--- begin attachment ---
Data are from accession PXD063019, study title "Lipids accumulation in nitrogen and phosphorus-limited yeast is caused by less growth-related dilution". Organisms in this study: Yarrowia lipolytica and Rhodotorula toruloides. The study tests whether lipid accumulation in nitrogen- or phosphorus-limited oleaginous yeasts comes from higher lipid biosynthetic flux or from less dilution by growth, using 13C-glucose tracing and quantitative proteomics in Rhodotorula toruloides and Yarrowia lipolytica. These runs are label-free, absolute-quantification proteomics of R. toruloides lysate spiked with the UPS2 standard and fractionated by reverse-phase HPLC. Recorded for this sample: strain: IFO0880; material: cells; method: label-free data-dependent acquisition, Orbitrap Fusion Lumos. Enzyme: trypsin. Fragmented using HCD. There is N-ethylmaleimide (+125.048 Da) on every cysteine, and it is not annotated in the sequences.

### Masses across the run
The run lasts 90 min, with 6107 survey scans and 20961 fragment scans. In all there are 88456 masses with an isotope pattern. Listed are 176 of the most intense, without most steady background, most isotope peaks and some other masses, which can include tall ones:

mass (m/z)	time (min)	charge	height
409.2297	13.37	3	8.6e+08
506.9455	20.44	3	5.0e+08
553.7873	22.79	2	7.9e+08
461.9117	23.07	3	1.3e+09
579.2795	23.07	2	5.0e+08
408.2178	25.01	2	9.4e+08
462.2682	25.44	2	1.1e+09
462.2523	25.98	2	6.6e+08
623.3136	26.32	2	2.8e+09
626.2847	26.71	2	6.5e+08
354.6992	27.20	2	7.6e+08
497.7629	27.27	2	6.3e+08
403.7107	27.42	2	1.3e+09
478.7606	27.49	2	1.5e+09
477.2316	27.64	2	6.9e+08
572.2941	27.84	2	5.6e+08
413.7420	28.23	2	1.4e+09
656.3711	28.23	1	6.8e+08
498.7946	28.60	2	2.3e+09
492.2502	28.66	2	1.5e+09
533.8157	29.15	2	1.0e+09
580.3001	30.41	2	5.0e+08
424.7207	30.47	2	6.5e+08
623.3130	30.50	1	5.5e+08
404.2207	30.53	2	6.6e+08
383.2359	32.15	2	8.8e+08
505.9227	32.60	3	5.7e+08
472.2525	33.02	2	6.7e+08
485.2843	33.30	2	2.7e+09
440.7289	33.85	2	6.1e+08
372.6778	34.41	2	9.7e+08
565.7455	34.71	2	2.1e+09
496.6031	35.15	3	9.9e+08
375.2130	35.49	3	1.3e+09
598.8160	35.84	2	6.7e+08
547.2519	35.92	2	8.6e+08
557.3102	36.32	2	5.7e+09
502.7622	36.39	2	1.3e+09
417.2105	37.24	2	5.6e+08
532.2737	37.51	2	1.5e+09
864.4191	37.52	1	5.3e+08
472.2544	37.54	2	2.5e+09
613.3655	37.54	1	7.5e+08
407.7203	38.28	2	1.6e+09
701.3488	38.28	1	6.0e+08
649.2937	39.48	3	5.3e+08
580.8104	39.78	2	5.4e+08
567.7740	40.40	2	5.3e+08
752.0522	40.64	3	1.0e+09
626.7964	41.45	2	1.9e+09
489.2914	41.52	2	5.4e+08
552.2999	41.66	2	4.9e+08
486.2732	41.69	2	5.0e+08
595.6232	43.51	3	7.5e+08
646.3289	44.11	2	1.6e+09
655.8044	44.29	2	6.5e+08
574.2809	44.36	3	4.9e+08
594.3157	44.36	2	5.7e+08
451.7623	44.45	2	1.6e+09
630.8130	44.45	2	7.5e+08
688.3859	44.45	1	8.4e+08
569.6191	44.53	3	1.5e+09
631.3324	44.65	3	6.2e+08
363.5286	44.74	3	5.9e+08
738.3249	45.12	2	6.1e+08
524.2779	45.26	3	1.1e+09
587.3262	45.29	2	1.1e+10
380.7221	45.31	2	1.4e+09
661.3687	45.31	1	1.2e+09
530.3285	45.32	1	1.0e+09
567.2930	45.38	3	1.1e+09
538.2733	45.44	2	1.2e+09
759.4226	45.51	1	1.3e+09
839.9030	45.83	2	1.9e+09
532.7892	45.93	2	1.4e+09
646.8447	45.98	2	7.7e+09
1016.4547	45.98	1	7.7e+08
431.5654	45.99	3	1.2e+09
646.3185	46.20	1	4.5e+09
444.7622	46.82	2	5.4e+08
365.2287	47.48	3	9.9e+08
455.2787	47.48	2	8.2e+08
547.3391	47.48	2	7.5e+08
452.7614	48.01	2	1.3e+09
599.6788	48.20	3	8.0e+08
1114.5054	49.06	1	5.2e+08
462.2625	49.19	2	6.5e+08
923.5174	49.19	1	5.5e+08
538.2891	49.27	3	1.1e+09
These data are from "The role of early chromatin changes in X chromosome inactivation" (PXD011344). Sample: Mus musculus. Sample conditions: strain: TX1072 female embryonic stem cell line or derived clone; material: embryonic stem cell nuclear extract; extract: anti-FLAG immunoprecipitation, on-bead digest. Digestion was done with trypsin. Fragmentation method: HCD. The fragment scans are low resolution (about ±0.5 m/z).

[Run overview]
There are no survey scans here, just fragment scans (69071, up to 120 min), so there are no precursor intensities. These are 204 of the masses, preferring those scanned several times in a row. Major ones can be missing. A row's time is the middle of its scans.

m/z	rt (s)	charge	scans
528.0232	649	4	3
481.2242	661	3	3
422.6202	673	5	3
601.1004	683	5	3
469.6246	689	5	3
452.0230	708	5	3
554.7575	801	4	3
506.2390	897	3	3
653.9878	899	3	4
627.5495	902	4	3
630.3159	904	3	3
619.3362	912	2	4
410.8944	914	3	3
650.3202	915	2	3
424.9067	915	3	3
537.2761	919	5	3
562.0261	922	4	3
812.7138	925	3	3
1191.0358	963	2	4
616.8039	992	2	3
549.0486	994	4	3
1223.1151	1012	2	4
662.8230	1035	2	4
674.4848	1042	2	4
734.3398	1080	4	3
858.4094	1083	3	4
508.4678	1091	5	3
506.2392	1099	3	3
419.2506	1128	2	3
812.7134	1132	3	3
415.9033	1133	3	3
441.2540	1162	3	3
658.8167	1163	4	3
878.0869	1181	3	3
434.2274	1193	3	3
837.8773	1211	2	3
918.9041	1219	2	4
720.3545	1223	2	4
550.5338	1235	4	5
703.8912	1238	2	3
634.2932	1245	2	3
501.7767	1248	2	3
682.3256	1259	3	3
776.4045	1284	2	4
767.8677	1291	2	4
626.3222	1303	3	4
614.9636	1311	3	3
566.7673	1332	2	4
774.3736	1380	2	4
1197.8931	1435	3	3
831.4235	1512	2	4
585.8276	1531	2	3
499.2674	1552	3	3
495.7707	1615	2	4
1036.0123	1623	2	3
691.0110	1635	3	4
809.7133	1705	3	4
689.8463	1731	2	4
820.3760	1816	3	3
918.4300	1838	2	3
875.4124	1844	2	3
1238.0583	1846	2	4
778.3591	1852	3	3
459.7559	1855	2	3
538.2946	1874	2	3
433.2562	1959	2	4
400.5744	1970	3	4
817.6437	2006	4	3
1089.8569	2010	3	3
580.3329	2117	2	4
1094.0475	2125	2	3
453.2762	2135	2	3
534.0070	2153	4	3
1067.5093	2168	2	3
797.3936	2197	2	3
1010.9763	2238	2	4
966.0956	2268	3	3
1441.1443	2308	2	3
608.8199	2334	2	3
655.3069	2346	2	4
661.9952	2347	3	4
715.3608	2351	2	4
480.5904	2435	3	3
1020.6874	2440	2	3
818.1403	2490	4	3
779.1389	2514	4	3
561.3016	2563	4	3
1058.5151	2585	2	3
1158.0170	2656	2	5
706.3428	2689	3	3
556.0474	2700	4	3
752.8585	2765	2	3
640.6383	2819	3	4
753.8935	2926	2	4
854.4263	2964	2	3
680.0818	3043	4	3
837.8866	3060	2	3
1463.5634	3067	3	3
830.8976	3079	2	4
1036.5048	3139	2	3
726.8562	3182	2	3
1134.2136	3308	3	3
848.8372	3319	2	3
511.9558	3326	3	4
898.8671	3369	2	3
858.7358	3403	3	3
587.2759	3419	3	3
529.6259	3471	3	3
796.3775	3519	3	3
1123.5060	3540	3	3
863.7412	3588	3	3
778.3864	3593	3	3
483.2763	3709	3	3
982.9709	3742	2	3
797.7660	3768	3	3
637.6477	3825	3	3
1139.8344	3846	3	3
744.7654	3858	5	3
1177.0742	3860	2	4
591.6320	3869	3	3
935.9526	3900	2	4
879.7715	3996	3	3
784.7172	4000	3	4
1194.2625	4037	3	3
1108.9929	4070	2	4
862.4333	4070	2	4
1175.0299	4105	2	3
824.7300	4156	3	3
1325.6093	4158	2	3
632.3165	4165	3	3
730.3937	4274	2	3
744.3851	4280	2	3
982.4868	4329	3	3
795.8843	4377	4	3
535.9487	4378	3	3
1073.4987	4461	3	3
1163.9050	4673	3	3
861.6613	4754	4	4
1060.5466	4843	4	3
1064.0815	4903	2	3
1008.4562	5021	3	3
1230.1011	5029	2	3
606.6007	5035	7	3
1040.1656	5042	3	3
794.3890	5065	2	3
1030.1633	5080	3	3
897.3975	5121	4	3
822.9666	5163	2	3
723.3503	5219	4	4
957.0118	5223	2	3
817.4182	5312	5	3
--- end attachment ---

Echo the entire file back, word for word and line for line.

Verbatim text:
Data are from accession PXD063019, study title "Lipids accumulation in nitrogen and phosphorus-limited yeast is caused by less growth-related dilution". Organisms in this study: Yarrowia lipolytica and Rhodotorula toruloides. The study tests whether lipid accumulation in nitrogen- or phosphorus-limited oleaginous yeasts comes from higher lipid biosynthetic flux or from less dilution by growth, using 13C-glucose tracing and quantitative proteomics in Rhodotorula toruloides and Yarrowia lipolytica. These runs are label-free, absolute-quantification proteomics of R. toruloides lysate spiked with the UPS2 standard and fractionated by reverse-phase HPLC. Recorded for this sample: strain: IFO0880; material: cells; method: label-free data-dependent acquisition, Orbitrap Fusion Lumos. Enzyme: trypsin. Fragmented using HCD. There is N-ethylmaleimide (+125.048 Da) on every cysteine, and it is not annotated in the sequences.

### Masses across the run
The run lasts 90 min, with 6107 survey scans and 20961 fragment scans. In all there are 88456 masses with an isotope pattern. Listed are 176 of the most intense, without most steady background, most isotope peaks and some other masses, which can include tall ones:

mass (m/z)	time (min)	charge	height
409.2297	13.37	3	8.6e+08
506.9455	20.44	3	5.0e+08
553.7873	22.79	2	7.9e+08
461.9117	23.07	3	1.3e+09
579.2795	23.07	2	5.0e+08
408.2178	25.01	2	9.4e+08
462.2682	25.44	2	1.1e+09
462.2523	25.98	2	6.6e+08
623.3136	26.32	2	2.8e+09
626.2847	26.71	2	6.5e+08
354.6992	27.20	2	7.6e+08
497.7629	27.27	2	6.3e+08
403.7107	27.42	2	1.3e+09
478.7606	27.49	2	1.5e+09
477.2316	27.64	2	6.9e+08
572.2941	27.84	2	5.6e+08
413.7420	28.23	2	1.4e+09
656.3711	28.23	1	6.8e+08
498.7946	28.60	2	2.3e+09
492.2502	28.66	2	1.5e+09
533.8157	29.15	2	1.0e+09
580.3001	30.41	2	5.0e+08
424.7207	30.47	2	6.5e+08
623.3130	30.50	1	5.5e+08
404.2207	30.53	2	6.6e+08
383.2359	32.15	2	8.8e+08
505.9227	32.60	3	5.7e+08
472.2525	33.02	2	6.7e+08
485.2843	33.30	2	2.7e+09
440.7289	33.85	2	6.1e+08
372.6778	34.41	2	9.7e+08
565.7455	34.71	2	2.1e+09
496.6031	35.15	3	9.9e+08
375.2130	35.49	3	1.3e+09
598.8160	35.84	2	6.7e+08
547.2519	35.92	2	8.6e+08
557.3102	36.32	2	5.7e+09
502.7622	36.39	2	1.3e+09
417.2105	37.24	2	5.6e+08
532.2737	37.51	2	1.5e+09
864.4191	37.52	1	5.3e+08
472.2544	37.54	2	2.5e+09
613.3655	37.54	1	7.5e+08
407.7203	38.28	2	1.6e+09
701.3488	38.28	1	6.0e+08
649.2937	39.48	3	5.3e+08
580.8104	39.78	2	5.4e+08
567.7740	40.40	2	5.3e+08
752.0522	40.64	3	1.0e+09
626.7964	41.45	2	1.9e+09
489.2914	41.52	2	5.4e+08
552.2999	41.66	2	4.9e+08
486.2732	41.69	2	5.0e+08
595.6232	43.51	3	7.5e+08
646.3289	44.11	2	1.6e+09
655.8044	44.29	2	6.5e+08
574.2809	44.36	3	4.9e+08
594.3157	44.36	2	5.7e+08
451.7623	44.45	2	1.6e+09
630.8130	44.45	2	7.5e+08
688.3859	44.45	1	8.4e+08
569.6191	44.53	3	1.5e+09
631.3324	44.65	3	6.2e+08
363.5286	44.74	3	5.9e+08
738.3249	45.12	2	6.1e+08
524.2779	45.26	3	1.1e+09
587.3262	45.29	2	1.1e+10
380.7221	45.31	2	1.4e+09
661.3687	45.31	1	1.2e+09
530.3285	45.32	1	1.0e+09
567.2930	45.38	3	1.1e+09
538.2733	45.44	2	1.2e+09
759.4226	45.51	1	1.3e+09
839.9030	45.83	2	1.9e+09
532.7892	45.93	2	1.4e+09
646.8447	45.98	2	7.7e+09
1016.4547	45.98	1	7.7e+08
431.5654	45.99	3	1.2e+09
646.3185	46.20	1	4.5e+09
444.7622	46.82	2	5.4e+08
365.2287	47.48	3	9.9e+08
455.2787	47.48	2	8.2e+08
547.3391	47.48	2	7.5e+08
452.7614	48.01	2	1.3e+09
599.6788	48.20	3	8.0e+08
1114.5054	49.06	1	5.2e+08
462.2625	49.19	2	6.5e+08
923.5174	49.19	1	5.5e+08
538.2891	49.27	3	1.1e+09
These data are from "The role of early chromatin changes in X chromosome inactivation" (PXD011344). Sample: Mus musculus. Sample conditions: strain: TX1072 female embryonic stem cell line or derived clone; material: embryonic stem cell nuclear extract; extract: anti-FLAG immunoprecipitation, on-bead digest. Digestion was done with trypsin. Fragmentation method: HCD. The fragment scans are low resolution (about ±0.5 m/z).

[Run overview]
There are no survey scans here, just fragment scans (69071, up to 120 min), so there are no precursor intensities. These are 204 of the masses, preferring those scanned several times in a row. Major ones can be missing. A row's time is the middle of its scans.

m/z	rt (s)	charge	scans
528.0232	649	4	3
481.2242	661	3	3
422.6202	673	5	3
601.1004	683	5	3
469.6246	689	5	3
452.0230	708	5	3
554.7575	801	4	3
506.2390	897	3	3
653.9878	899	3	4
627.5495	902	4	3
630.3159	904	3	3
619.3362	912	2	4
410.8944	914	3	3
650.3202	915	2	3
424.9067	915	3	3
537.2761	919	5	3
562.0261	922	4	3
812.7138	925	3	3
1191.0358	963	2	4
616.8039	992	2	3
549.0486	994	4	3
1223.1151	1012	2	4
662.8230	1035	2	4
674.4848	1042	2	4
734.3398	1080	4	3
858.4094	1083	3	4
508.4678	1091	5	3
506.2392	1099	3	3
419.2506	1128	2	3
812.7134	1132	3	3
415.9033	1133	3	3
441.2540	1162	3	3
658.8167	1163	4	3
878.0869	1181	3	3
434.2274	1193	3	3
837.8773	1211	2	3
918.9041	1219	2	4
720.3545	1223	2	4
550.5338	1235	4	5
703.8912	1238	2	3
634.2932	1245	2	3
501.7767	1248	2	3
682.3256	1259	3	3
776.4045	1284	2	4
767.8677	1291	2	4
626.3222	1303	3	4
614.9636	1311	3	3
566.7673	1332	2	4
774.3736	1380	2	4
1197.8931	1435	3	3
831.4235	1512	2	4
585.8276	1531	2	3
499.2674	1552	3	3
495.7707	1615	2	4
1036.0123	1623	2	3
691.0110	1635	3	4
809.7133	1705	3	4
689.8463	1731	2	4
820.3760	1816	3	3
918.4300	1838	2	3
875.4124	1844	2	3
1238.0583	1846	2	4
778.3591	1852	3	3
459.7559	1855	2	3
538.2946	1874	2	3
433.2562	1959	2	4
400.5744	1970	3	4
817.6437	2006	4	3
1089.8569	2010	3	3
580.3329	2117	2	4
1094.0475	2125	2	3
453.2762	2135	2	3
534.0070	2153	4	3
1067.5093	2168	2	3
797.3936	2197	2	3
1010.9763	2238	2	4
966.0956	2268	3	3
1441.1443	2308	2	3
608.8199	2334	2	3
655.3069	2346	2	4
661.9952	2347	3	4
715.3608	2351	2	4
480.5904	2435	3	3
1020.6874	2440	2	3
818.1403	2490	4	3
779.1389	2514	4	3
561.3016	2563	4	3
1058.5151	2585	2	3
1158.0170	2656	2	5
706.3428	2689	3	3
556.0474	2700	4	3
752.8585	2765	2	3
640.6383	2819	3	4
753.8935	2926	2	4
854.4263	2964	2	3
680.0818	3043	4	3
837.8866	3060	2	3
1463.5634	3067	3	3
830.8976	3079	2	4
1036.5048	3139	2	3
726.8562	3182	2	3
1134.2136	3308	3	3
848.8372	3319	2	3
511.9558	3326	3	4
898.8671	3369	2	3
858.7358	3403	3	3
587.2759	3419	3	3
529.6259	3471	3	3
796.3775	3519	3	3
1123.5060	3540	3	3
863.7412	3588	3	3
778.3864	3593	3	3
483.2763	3709	3	3
982.9709	3742	2	3
797.7660	3768	3	3
637.6477	3825	3	3
1139.8344	3846	3	3
744.7654	3858	5	3
1177.0742	3860	2	4
591.6320	3869	3	3
935.9526	3900	2	4
879.7715	3996	3	3
784.7172	4000	3	4
1194.2625	4037	3	3
1108.9929	4070	2	4
862.4333	4070	2	4
1175.0299	4105	2	3
824.7300	4156	3	3
1325.6093	4158	2	3
632.3165	4165	3	3
730.3937	4274	2	3
744.3851	4280	2	3
982.4868	4329	3	3
795.8843	4377	4	3
535.9487	4378	3	3
1073.4987	4461	3	3
1163.9050	4673	3	3
861.6613	4754	4	4
1060.5466	4843	4	3
1064.0815	4903	2	3
1008.4562	5021	3	3
1230.1011	5029	2	3
606.6007	5035	7	3
1040.1656	5042	3	3
794.3890	5065	2	3
1030.1633	5080	3	3
897.3975	5121	4	3
822.9666	5163	2	3
723.3503	5219	4	4
957.0118	5223	2	3
817.4182	5312	5	3